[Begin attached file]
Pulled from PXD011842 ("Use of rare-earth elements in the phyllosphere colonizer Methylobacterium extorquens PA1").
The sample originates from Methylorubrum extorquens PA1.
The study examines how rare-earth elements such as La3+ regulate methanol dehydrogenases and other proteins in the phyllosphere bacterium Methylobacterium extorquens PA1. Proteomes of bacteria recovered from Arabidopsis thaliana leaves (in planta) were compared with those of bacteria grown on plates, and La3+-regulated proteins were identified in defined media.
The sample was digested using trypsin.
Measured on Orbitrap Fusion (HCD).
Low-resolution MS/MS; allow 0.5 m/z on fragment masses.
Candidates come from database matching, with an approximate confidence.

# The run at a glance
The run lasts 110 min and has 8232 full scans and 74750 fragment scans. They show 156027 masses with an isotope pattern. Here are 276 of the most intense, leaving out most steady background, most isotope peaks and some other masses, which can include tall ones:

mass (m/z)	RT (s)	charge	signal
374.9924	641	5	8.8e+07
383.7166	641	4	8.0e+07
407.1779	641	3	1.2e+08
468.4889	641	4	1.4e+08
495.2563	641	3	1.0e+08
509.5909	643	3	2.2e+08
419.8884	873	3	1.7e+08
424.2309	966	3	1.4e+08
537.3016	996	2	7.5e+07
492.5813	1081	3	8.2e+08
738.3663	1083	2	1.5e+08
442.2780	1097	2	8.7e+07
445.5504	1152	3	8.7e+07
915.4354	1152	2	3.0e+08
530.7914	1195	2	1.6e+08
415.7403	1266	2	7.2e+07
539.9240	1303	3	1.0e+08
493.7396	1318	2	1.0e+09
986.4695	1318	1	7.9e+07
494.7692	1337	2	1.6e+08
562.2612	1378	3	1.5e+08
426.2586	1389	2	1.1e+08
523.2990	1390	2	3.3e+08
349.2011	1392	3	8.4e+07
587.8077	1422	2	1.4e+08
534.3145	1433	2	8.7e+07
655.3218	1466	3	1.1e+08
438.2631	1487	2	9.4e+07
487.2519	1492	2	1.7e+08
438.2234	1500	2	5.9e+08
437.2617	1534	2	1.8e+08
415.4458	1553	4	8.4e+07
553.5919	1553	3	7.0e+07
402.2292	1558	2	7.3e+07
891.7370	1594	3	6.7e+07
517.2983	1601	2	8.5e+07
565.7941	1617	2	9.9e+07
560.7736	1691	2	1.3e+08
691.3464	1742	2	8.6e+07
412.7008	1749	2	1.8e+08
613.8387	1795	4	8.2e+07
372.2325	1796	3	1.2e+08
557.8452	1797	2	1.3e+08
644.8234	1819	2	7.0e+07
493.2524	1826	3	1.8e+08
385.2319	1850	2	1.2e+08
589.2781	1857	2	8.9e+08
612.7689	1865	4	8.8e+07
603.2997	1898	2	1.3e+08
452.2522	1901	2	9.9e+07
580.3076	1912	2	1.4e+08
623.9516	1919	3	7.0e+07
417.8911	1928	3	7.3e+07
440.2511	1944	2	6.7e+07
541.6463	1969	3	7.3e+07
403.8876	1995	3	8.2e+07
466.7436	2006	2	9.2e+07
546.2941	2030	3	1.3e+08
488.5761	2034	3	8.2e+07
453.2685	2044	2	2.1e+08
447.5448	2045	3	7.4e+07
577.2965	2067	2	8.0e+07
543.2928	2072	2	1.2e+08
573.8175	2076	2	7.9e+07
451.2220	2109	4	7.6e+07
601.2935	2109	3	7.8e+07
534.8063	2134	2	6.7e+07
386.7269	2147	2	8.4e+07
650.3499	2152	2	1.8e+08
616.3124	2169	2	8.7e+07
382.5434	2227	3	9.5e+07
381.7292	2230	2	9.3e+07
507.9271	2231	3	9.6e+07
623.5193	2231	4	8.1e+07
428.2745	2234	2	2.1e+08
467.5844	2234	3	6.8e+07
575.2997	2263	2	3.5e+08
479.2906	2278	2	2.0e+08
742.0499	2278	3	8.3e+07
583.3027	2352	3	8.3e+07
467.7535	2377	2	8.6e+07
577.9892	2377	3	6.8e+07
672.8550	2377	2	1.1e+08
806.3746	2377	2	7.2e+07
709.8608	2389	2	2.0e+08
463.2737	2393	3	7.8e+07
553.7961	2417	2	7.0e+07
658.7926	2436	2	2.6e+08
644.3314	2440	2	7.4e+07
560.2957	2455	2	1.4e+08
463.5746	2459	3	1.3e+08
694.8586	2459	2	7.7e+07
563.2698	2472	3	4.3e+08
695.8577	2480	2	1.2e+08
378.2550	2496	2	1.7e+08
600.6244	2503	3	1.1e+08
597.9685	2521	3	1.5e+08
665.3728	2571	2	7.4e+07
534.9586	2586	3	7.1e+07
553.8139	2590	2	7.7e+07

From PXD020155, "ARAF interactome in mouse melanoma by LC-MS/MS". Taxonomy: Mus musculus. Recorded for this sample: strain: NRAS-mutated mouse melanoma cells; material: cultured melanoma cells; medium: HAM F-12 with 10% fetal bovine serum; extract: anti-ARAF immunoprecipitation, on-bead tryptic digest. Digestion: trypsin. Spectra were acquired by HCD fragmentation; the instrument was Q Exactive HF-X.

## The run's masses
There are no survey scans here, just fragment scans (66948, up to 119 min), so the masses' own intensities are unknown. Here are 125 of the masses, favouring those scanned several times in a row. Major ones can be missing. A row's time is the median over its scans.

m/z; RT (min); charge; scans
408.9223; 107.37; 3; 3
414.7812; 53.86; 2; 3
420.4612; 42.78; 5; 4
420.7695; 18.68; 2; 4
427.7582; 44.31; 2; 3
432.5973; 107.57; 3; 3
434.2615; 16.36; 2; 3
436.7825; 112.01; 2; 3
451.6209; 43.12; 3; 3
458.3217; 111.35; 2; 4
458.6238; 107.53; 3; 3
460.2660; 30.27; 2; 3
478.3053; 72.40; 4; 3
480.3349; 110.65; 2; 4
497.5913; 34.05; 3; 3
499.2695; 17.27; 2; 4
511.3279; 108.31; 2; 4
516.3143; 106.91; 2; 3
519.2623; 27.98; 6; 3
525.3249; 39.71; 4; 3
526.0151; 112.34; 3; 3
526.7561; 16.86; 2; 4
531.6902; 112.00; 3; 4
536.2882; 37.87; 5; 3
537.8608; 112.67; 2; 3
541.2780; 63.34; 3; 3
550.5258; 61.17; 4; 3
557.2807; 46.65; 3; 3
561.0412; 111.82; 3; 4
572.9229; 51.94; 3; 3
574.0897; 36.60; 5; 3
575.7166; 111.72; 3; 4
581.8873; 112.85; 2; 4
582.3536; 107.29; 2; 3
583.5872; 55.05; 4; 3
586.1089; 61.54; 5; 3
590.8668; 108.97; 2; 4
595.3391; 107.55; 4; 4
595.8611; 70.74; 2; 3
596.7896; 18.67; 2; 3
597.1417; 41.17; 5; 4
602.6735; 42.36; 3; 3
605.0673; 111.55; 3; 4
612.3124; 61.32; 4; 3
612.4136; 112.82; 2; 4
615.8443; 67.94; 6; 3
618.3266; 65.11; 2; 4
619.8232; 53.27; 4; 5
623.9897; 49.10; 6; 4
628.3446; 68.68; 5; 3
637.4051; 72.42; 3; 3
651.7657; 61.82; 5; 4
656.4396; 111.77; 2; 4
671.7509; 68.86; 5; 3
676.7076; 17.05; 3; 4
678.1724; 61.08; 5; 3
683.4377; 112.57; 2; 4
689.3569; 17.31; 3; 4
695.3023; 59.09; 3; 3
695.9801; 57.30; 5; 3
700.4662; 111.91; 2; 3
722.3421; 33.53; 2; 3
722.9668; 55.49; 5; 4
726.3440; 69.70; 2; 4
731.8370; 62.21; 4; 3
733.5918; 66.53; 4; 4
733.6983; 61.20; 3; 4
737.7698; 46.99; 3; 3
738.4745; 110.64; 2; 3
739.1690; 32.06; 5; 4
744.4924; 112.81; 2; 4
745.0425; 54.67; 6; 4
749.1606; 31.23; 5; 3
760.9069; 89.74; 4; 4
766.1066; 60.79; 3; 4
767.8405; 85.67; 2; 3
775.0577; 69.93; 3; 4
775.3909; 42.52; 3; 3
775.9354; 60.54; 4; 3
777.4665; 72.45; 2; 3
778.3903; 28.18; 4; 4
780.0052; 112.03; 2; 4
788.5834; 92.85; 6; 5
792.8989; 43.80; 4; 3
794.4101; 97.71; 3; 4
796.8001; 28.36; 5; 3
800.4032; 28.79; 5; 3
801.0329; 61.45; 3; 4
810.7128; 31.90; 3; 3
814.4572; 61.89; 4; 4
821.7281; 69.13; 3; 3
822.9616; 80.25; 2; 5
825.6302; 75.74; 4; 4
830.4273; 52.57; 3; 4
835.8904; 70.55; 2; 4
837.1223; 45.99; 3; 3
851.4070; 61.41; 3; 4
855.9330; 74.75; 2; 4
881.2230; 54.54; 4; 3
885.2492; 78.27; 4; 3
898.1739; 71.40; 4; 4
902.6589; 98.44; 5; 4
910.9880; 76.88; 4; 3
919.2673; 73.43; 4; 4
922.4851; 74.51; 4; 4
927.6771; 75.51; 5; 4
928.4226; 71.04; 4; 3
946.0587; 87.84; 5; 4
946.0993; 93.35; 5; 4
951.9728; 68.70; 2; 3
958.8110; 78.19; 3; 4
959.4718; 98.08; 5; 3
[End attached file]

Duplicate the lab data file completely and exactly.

Pulled from PXD011842 ("Use of rare-earth elements in the phyllosphere colonizer Methylobacterium extorquens PA1").
The sample originates from Methylorubrum extorquens PA1.
The study examines how rare-earth elements such as La3+ regulate methanol dehydrogenases and other proteins in the phyllosphere bacterium Methylobacterium extorquens PA1. Proteomes of bacteria recovered from Arabidopsis thaliana leaves (in planta) were compared with those of bacteria grown on plates, and La3+-regulated proteins were identified in defined media.
The sample was digested using trypsin.
Measured on Orbitrap Fusion (HCD).
Low-resolution MS/MS; allow 0.5 m/z on fragment masses.
Candidates come from database matching, with an approximate confidence.

# The run at a glance
The run lasts 110 min and has 8232 full scans and 74750 fragment scans. They show 156027 masses with an isotope pattern. Here are 276 of the most intense, leaving out most steady background, most isotope peaks and some other masses, which can include tall ones:

mass (m/z)	RT (s)	charge	signal
374.9924	641	5	8.8e+07
383.7166	641	4	8.0e+07
407.1779	641	3	1.2e+08
468.4889	641	4	1.4e+08
495.2563	641	3	1.0e+08
509.5909	643	3	2.2e+08
419.8884	873	3	1.7e+08
424.2309	966	3	1.4e+08
537.3016	996	2	7.5e+07
492.5813	1081	3	8.2e+08
738.3663	1083	2	1.5e+08
442.2780	1097	2	8.7e+07
445.5504	1152	3	8.7e+07
915.4354	1152	2	3.0e+08
530.7914	1195	2	1.6e+08
415.7403	1266	2	7.2e+07
539.9240	1303	3	1.0e+08
493.7396	1318	2	1.0e+09
986.4695	1318	1	7.9e+07
494.7692	1337	2	1.6e+08
562.2612	1378	3	1.5e+08
426.2586	1389	2	1.1e+08
523.2990	1390	2	3.3e+08
349.2011	1392	3	8.4e+07
587.8077	1422	2	1.4e+08
534.3145	1433	2	8.7e+07
655.3218	1466	3	1.1e+08
438.2631	1487	2	9.4e+07
487.2519	1492	2	1.7e+08
438.2234	1500	2	5.9e+08
437.2617	1534	2	1.8e+08
415.4458	1553	4	8.4e+07
553.5919	1553	3	7.0e+07
402.2292	1558	2	7.3e+07
891.7370	1594	3	6.7e+07
517.2983	1601	2	8.5e+07
565.7941	1617	2	9.9e+07
560.7736	1691	2	1.3e+08
691.3464	1742	2	8.6e+07
412.7008	1749	2	1.8e+08
613.8387	1795	4	8.2e+07
372.2325	1796	3	1.2e+08
557.8452	1797	2	1.3e+08
644.8234	1819	2	7.0e+07
493.2524	1826	3	1.8e+08
385.2319	1850	2	1.2e+08
589.2781	1857	2	8.9e+08
612.7689	1865	4	8.8e+07
603.2997	1898	2	1.3e+08
452.2522	1901	2	9.9e+07
580.3076	1912	2	1.4e+08
623.9516	1919	3	7.0e+07
417.8911	1928	3	7.3e+07
440.2511	1944	2	6.7e+07
541.6463	1969	3	7.3e+07
403.8876	1995	3	8.2e+07
466.7436	2006	2	9.2e+07
546.2941	2030	3	1.3e+08
488.5761	2034	3	8.2e+07
453.2685	2044	2	2.1e+08
447.5448	2045	3	7.4e+07
577.2965	2067	2	8.0e+07
543.2928	2072	2	1.2e+08
573.8175	2076	2	7.9e+07
451.2220	2109	4	7.6e+07
601.2935	2109	3	7.8e+07
534.8063	2134	2	6.7e+07
386.7269	2147	2	8.4e+07
650.3499	2152	2	1.8e+08
616.3124	2169	2	8.7e+07
382.5434	2227	3	9.5e+07
381.7292	2230	2	9.3e+07
507.9271	2231	3	9.6e+07
623.5193	2231	4	8.1e+07
428.2745	2234	2	2.1e+08
467.5844	2234	3	6.8e+07
575.2997	2263	2	3.5e+08
479.2906	2278	2	2.0e+08
742.0499	2278	3	8.3e+07
583.3027	2352	3	8.3e+07
467.7535	2377	2	8.6e+07
577.9892	2377	3	6.8e+07
672.8550	2377	2	1.1e+08
806.3746	2377	2	7.2e+07
709.8608	2389	2	2.0e+08
463.2737	2393	3	7.8e+07
553.7961	2417	2	7.0e+07
658.7926	2436	2	2.6e+08
644.3314	2440	2	7.4e+07
560.2957	2455	2	1.4e+08
463.5746	2459	3	1.3e+08
694.8586	2459	2	7.7e+07
563.2698	2472	3	4.3e+08
695.8577	2480	2	1.2e+08
378.2550	2496	2	1.7e+08
600.6244	2503	3	1.1e+08
597.9685	2521	3	1.5e+08
665.3728	2571	2	7.4e+07
534.9586	2586	3	7.1e+07
553.8139	2590	2	7.7e+07

From PXD020155, "ARAF interactome in mouse melanoma by LC-MS/MS". Taxonomy: Mus musculus. Recorded for this sample: strain: NRAS-mutated mouse melanoma cells; material: cultured melanoma cells; medium: HAM F-12 with 10% fetal bovine serum; extract: anti-ARAF immunoprecipitation, on-bead tryptic digest. Digestion: trypsin. Spectra were acquired by HCD fragmentation; the instrument was Q Exactive HF-X.

## The run's masses
There are no survey scans here, just fragment scans (66948, up to 119 min), so the masses' own intensities are unknown. Here are 125 of the masses, favouring those scanned several times in a row. Major ones can be missing. A row's time is the median over its scans.

m/z; RT (min); charge; scans
408.9223; 107.37; 3; 3
414.7812; 53.86; 2; 3
420.4612; 42.78; 5; 4
420.7695; 18.68; 2; 4
427.7582; 44.31; 2; 3
432.5973; 107.57; 3; 3
434.2615; 16.36; 2; 3
436.7825; 112.01; 2; 3
451.6209; 43.12; 3; 3
458.3217; 111.35; 2; 4
458.6238; 107.53; 3; 3
460.2660; 30.27; 2; 3
478.3053; 72.40; 4; 3
480.3349; 110.65; 2; 4
497.5913; 34.05; 3; 3
499.2695; 17.27; 2; 4
511.3279; 108.31; 2; 4
516.3143; 106.91; 2; 3
519.2623; 27.98; 6; 3
525.3249; 39.71; 4; 3
526.0151; 112.34; 3; 3
526.7561; 16.86; 2; 4
531.6902; 112.00; 3; 4
536.2882; 37.87; 5; 3
537.8608; 112.67; 2; 3
541.2780; 63.34; 3; 3
550.5258; 61.17; 4; 3
557.2807; 46.65; 3; 3
561.0412; 111.82; 3; 4
572.9229; 51.94; 3; 3
574.0897; 36.60; 5; 3
575.7166; 111.72; 3; 4
581.8873; 112.85; 2; 4
582.3536; 107.29; 2; 3
583.5872; 55.05; 4; 3
586.1089; 61.54; 5; 3
590.8668; 108.97; 2; 4
595.3391; 107.55; 4; 4
595.8611; 70.74; 2; 3
596.7896; 18.67; 2; 3
597.1417; 41.17; 5; 4
602.6735; 42.36; 3; 3
605.0673; 111.55; 3; 4
612.3124; 61.32; 4; 3
612.4136; 112.82; 2; 4
615.8443; 67.94; 6; 3
618.3266; 65.11; 2; 4
619.8232; 53.27; 4; 5
623.9897; 49.10; 6; 4
628.3446; 68.68; 5; 3
637.4051; 72.42; 3; 3
651.7657; 61.82; 5; 4
656.4396; 111.77; 2; 4
671.7509; 68.86; 5; 3
676.7076; 17.05; 3; 4
678.1724; 61.08; 5; 3
683.4377; 112.57; 2; 4
689.3569; 17.31; 3; 4
695.3023; 59.09; 3; 3
695.9801; 57.30; 5; 3
700.4662; 111.91; 2; 3
722.3421; 33.53; 2; 3
722.9668; 55.49; 5; 4
726.3440; 69.70; 2; 4
731.8370; 62.21; 4; 3
733.5918; 66.53; 4; 4
733.6983; 61.20; 3; 4
737.7698; 46.99; 3; 3
738.4745; 110.64; 2; 3
739.1690; 32.06; 5; 4
744.4924; 112.81; 2; 4
745.0425; 54.67; 6; 4
749.1606; 31.23; 5; 3
760.9069; 89.74; 4; 4
766.1066; 60.79; 3; 4
767.8405; 85.67; 2; 3
775.0577; 69.93; 3; 4
775.3909; 42.52; 3; 3
775.9354; 60.54; 4; 3
777.4665; 72.45; 2; 3
778.3903; 28.18; 4; 4
780.0052; 112.03; 2; 4
788.5834; 92.85; 6; 5
792.8989; 43.80; 4; 3
794.4101; 97.71; 3; 4
796.8001; 28.36; 5; 3
800.4032; 28.79; 5; 3
801.0329; 61.45; 3; 4
810.7128; 31.90; 3; 3
814.4572; 61.89; 4; 4
821.7281; 69.13; 3; 3
822.9616; 80.25; 2; 5
825.6302; 75.74; 4; 4
830.4273; 52.57; 3; 4
835.8904; 70.55; 2; 4
837.1223; 45.99; 3; 3
851.4070; 61.41; 3; 4
855.9330; 74.75; 2; 4
881.2230; 54.54; 4; 3
885.2492; 78.27; 4; 3
898.1739; 71.40; 4; 4
902.6589; 98.44; 5; 4
910.9880; 76.88; 4; 3
919.2673; 73.43; 4; 4
922.4851; 74.51; 4; 4
927.6771; 75.51; 5; 4
928.4226; 71.04; 4; 3
946.0587; 87.84; 5; 4
946.0993; 93.35; 5; 4
951.9728; 68.70; 2; 3
958.8110; 78.19; 3; 4
959.4718; 98.08; 5; 3